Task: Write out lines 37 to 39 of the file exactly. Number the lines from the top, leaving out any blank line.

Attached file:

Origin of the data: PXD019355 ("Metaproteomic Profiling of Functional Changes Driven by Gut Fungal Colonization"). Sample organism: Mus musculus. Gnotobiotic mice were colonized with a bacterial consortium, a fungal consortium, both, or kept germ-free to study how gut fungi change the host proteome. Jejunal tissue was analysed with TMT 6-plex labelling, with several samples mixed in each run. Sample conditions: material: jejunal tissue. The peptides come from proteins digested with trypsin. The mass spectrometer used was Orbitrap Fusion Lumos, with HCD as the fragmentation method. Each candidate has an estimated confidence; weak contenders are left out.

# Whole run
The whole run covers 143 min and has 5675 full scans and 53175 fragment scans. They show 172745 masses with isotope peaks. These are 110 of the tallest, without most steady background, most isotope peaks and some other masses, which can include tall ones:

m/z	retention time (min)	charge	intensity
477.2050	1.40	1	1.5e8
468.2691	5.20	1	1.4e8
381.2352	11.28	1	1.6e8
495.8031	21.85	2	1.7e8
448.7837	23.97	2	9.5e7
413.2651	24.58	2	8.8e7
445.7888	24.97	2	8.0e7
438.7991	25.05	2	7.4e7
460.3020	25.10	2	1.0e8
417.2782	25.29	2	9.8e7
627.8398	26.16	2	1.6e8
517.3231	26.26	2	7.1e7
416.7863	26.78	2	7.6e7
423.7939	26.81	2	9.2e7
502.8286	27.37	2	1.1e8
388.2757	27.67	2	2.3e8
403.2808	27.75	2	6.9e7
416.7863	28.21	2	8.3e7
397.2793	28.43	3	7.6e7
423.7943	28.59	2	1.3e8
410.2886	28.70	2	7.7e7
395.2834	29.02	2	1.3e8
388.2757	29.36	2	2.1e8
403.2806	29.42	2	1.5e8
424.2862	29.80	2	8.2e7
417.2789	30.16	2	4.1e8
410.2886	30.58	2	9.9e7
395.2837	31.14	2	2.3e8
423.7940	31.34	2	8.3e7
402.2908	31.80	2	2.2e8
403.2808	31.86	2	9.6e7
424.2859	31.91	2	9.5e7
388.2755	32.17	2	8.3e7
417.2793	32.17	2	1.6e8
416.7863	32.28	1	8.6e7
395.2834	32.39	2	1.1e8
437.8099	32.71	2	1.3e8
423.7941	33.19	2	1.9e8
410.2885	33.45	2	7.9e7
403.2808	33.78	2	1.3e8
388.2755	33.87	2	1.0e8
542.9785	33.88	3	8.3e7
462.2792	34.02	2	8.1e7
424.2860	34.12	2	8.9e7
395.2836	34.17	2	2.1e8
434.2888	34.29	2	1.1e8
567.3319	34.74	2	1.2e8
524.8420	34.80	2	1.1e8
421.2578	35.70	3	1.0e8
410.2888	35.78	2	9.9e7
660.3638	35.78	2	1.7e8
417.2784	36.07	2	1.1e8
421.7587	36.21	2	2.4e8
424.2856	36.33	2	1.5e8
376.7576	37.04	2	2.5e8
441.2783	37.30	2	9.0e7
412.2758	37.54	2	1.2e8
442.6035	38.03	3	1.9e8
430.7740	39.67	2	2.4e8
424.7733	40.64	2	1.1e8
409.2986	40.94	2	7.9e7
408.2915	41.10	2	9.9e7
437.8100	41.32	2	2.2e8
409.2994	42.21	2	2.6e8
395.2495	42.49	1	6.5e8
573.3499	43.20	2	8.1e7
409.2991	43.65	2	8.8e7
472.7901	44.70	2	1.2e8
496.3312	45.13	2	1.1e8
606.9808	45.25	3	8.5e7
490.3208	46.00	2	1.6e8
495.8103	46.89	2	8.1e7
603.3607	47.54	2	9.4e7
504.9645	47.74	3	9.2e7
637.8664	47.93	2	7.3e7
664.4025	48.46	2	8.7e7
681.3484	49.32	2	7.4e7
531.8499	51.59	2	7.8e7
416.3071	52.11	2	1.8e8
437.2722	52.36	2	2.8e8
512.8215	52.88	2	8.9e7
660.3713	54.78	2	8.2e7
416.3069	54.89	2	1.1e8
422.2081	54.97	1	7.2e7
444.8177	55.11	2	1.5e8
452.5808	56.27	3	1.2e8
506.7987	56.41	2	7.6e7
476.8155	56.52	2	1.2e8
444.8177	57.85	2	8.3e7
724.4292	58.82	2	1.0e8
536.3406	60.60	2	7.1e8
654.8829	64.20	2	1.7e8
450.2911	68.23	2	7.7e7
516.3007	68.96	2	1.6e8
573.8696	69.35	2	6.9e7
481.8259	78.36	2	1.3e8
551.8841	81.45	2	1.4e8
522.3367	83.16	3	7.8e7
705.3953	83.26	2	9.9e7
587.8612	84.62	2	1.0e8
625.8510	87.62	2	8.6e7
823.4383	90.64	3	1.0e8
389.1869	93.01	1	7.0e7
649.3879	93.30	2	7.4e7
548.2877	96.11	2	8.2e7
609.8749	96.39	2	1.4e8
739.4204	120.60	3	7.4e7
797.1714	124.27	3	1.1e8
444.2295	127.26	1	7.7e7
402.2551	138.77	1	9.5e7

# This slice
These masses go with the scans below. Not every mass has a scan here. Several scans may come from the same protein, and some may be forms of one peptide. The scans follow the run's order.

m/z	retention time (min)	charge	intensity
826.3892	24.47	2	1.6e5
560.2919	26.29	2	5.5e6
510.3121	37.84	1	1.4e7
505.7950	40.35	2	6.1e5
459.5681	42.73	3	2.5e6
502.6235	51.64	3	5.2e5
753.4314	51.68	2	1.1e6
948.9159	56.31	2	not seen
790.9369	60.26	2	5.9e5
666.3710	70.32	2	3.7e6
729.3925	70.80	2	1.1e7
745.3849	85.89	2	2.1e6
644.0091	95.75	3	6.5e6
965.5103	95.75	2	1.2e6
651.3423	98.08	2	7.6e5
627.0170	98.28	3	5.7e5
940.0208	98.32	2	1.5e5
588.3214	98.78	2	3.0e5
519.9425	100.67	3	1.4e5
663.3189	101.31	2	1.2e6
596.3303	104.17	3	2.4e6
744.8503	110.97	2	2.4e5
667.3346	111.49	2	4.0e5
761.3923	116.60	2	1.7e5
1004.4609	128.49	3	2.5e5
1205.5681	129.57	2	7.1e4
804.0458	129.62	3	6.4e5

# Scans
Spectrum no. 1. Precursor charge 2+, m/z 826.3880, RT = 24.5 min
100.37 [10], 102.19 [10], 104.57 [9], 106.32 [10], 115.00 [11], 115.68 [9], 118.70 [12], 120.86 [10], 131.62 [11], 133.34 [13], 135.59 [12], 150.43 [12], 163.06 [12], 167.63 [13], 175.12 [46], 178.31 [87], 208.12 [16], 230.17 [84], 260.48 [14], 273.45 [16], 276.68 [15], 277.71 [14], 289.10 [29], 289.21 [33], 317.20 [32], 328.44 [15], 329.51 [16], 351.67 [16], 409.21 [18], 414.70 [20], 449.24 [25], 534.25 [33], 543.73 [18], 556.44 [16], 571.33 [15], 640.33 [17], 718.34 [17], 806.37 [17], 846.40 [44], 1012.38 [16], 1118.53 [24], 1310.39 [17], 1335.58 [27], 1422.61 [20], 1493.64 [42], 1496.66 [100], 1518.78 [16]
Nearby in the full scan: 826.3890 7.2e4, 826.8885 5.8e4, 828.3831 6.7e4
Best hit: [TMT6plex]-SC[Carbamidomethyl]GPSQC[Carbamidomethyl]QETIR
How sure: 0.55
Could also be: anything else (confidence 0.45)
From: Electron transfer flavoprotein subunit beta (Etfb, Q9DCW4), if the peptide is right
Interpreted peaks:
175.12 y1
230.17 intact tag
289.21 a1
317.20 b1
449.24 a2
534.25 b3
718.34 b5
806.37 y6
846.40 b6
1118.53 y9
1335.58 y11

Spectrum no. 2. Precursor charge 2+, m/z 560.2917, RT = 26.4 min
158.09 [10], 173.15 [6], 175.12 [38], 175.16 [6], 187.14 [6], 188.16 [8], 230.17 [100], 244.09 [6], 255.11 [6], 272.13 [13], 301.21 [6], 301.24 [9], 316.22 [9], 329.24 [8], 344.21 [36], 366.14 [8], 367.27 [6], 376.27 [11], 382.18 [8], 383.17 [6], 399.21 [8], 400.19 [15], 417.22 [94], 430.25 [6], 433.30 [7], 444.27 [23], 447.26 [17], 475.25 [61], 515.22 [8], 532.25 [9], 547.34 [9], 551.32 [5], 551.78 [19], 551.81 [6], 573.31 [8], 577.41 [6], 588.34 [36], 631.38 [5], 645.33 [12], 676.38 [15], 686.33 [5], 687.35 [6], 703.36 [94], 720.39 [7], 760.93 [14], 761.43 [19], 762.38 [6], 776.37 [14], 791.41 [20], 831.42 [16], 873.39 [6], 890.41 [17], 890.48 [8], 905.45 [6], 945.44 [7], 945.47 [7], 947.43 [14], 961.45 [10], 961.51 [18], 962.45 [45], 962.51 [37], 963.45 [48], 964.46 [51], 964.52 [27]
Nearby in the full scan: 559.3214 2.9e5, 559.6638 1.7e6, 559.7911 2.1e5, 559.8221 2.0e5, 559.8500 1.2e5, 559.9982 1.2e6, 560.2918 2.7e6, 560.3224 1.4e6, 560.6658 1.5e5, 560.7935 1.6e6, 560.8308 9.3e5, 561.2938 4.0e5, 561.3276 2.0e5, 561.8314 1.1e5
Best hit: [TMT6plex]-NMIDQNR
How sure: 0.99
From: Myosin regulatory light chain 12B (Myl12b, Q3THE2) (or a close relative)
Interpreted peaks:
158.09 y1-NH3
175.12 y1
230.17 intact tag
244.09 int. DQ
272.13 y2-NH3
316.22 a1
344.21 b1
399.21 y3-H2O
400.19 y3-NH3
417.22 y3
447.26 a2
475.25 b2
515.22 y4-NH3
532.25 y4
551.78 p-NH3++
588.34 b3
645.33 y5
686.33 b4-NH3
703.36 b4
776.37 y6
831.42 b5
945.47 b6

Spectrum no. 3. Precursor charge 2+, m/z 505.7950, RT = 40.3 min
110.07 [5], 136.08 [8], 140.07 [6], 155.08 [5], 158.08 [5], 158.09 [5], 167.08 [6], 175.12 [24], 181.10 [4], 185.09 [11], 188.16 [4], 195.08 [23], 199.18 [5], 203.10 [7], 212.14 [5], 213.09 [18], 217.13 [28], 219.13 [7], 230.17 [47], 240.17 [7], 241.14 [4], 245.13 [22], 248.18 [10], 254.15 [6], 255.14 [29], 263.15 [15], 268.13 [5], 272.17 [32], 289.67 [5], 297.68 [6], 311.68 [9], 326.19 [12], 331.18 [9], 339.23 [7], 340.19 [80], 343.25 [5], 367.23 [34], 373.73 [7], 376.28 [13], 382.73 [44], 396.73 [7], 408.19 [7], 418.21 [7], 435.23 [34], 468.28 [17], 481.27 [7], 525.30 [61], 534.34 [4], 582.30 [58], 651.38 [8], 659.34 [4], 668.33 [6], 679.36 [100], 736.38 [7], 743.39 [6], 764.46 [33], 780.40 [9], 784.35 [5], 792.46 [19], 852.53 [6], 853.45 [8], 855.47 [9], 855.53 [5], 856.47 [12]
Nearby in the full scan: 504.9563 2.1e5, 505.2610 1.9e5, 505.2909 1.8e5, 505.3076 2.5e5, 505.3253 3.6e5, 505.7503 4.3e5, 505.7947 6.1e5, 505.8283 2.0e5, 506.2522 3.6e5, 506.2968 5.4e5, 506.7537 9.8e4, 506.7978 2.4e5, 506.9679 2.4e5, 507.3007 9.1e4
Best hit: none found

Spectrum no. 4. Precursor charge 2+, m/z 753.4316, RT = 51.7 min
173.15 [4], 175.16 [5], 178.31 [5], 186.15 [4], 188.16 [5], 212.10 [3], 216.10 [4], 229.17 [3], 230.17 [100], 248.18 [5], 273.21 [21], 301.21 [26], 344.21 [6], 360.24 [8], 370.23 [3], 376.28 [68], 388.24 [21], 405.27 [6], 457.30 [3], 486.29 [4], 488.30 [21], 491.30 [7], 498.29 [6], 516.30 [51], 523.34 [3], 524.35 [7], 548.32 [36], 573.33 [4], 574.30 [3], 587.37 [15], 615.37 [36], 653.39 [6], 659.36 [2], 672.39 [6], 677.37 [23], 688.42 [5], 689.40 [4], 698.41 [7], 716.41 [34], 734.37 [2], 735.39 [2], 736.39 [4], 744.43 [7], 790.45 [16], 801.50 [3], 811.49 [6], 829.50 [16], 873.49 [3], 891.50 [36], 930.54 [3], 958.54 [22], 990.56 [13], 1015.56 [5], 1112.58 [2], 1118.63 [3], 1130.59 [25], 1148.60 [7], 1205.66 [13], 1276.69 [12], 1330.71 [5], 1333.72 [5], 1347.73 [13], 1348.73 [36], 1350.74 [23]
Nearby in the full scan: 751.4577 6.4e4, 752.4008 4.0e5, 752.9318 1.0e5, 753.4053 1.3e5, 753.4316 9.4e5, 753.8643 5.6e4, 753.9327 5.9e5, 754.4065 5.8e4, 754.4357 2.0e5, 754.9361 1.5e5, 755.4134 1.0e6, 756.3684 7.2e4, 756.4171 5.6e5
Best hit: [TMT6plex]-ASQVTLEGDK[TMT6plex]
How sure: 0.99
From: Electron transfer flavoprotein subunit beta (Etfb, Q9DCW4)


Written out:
388.2755	32.17	2	8.3e7
417.2793	32.17	2	1.6e8
416.7863	32.28	1	8.6e7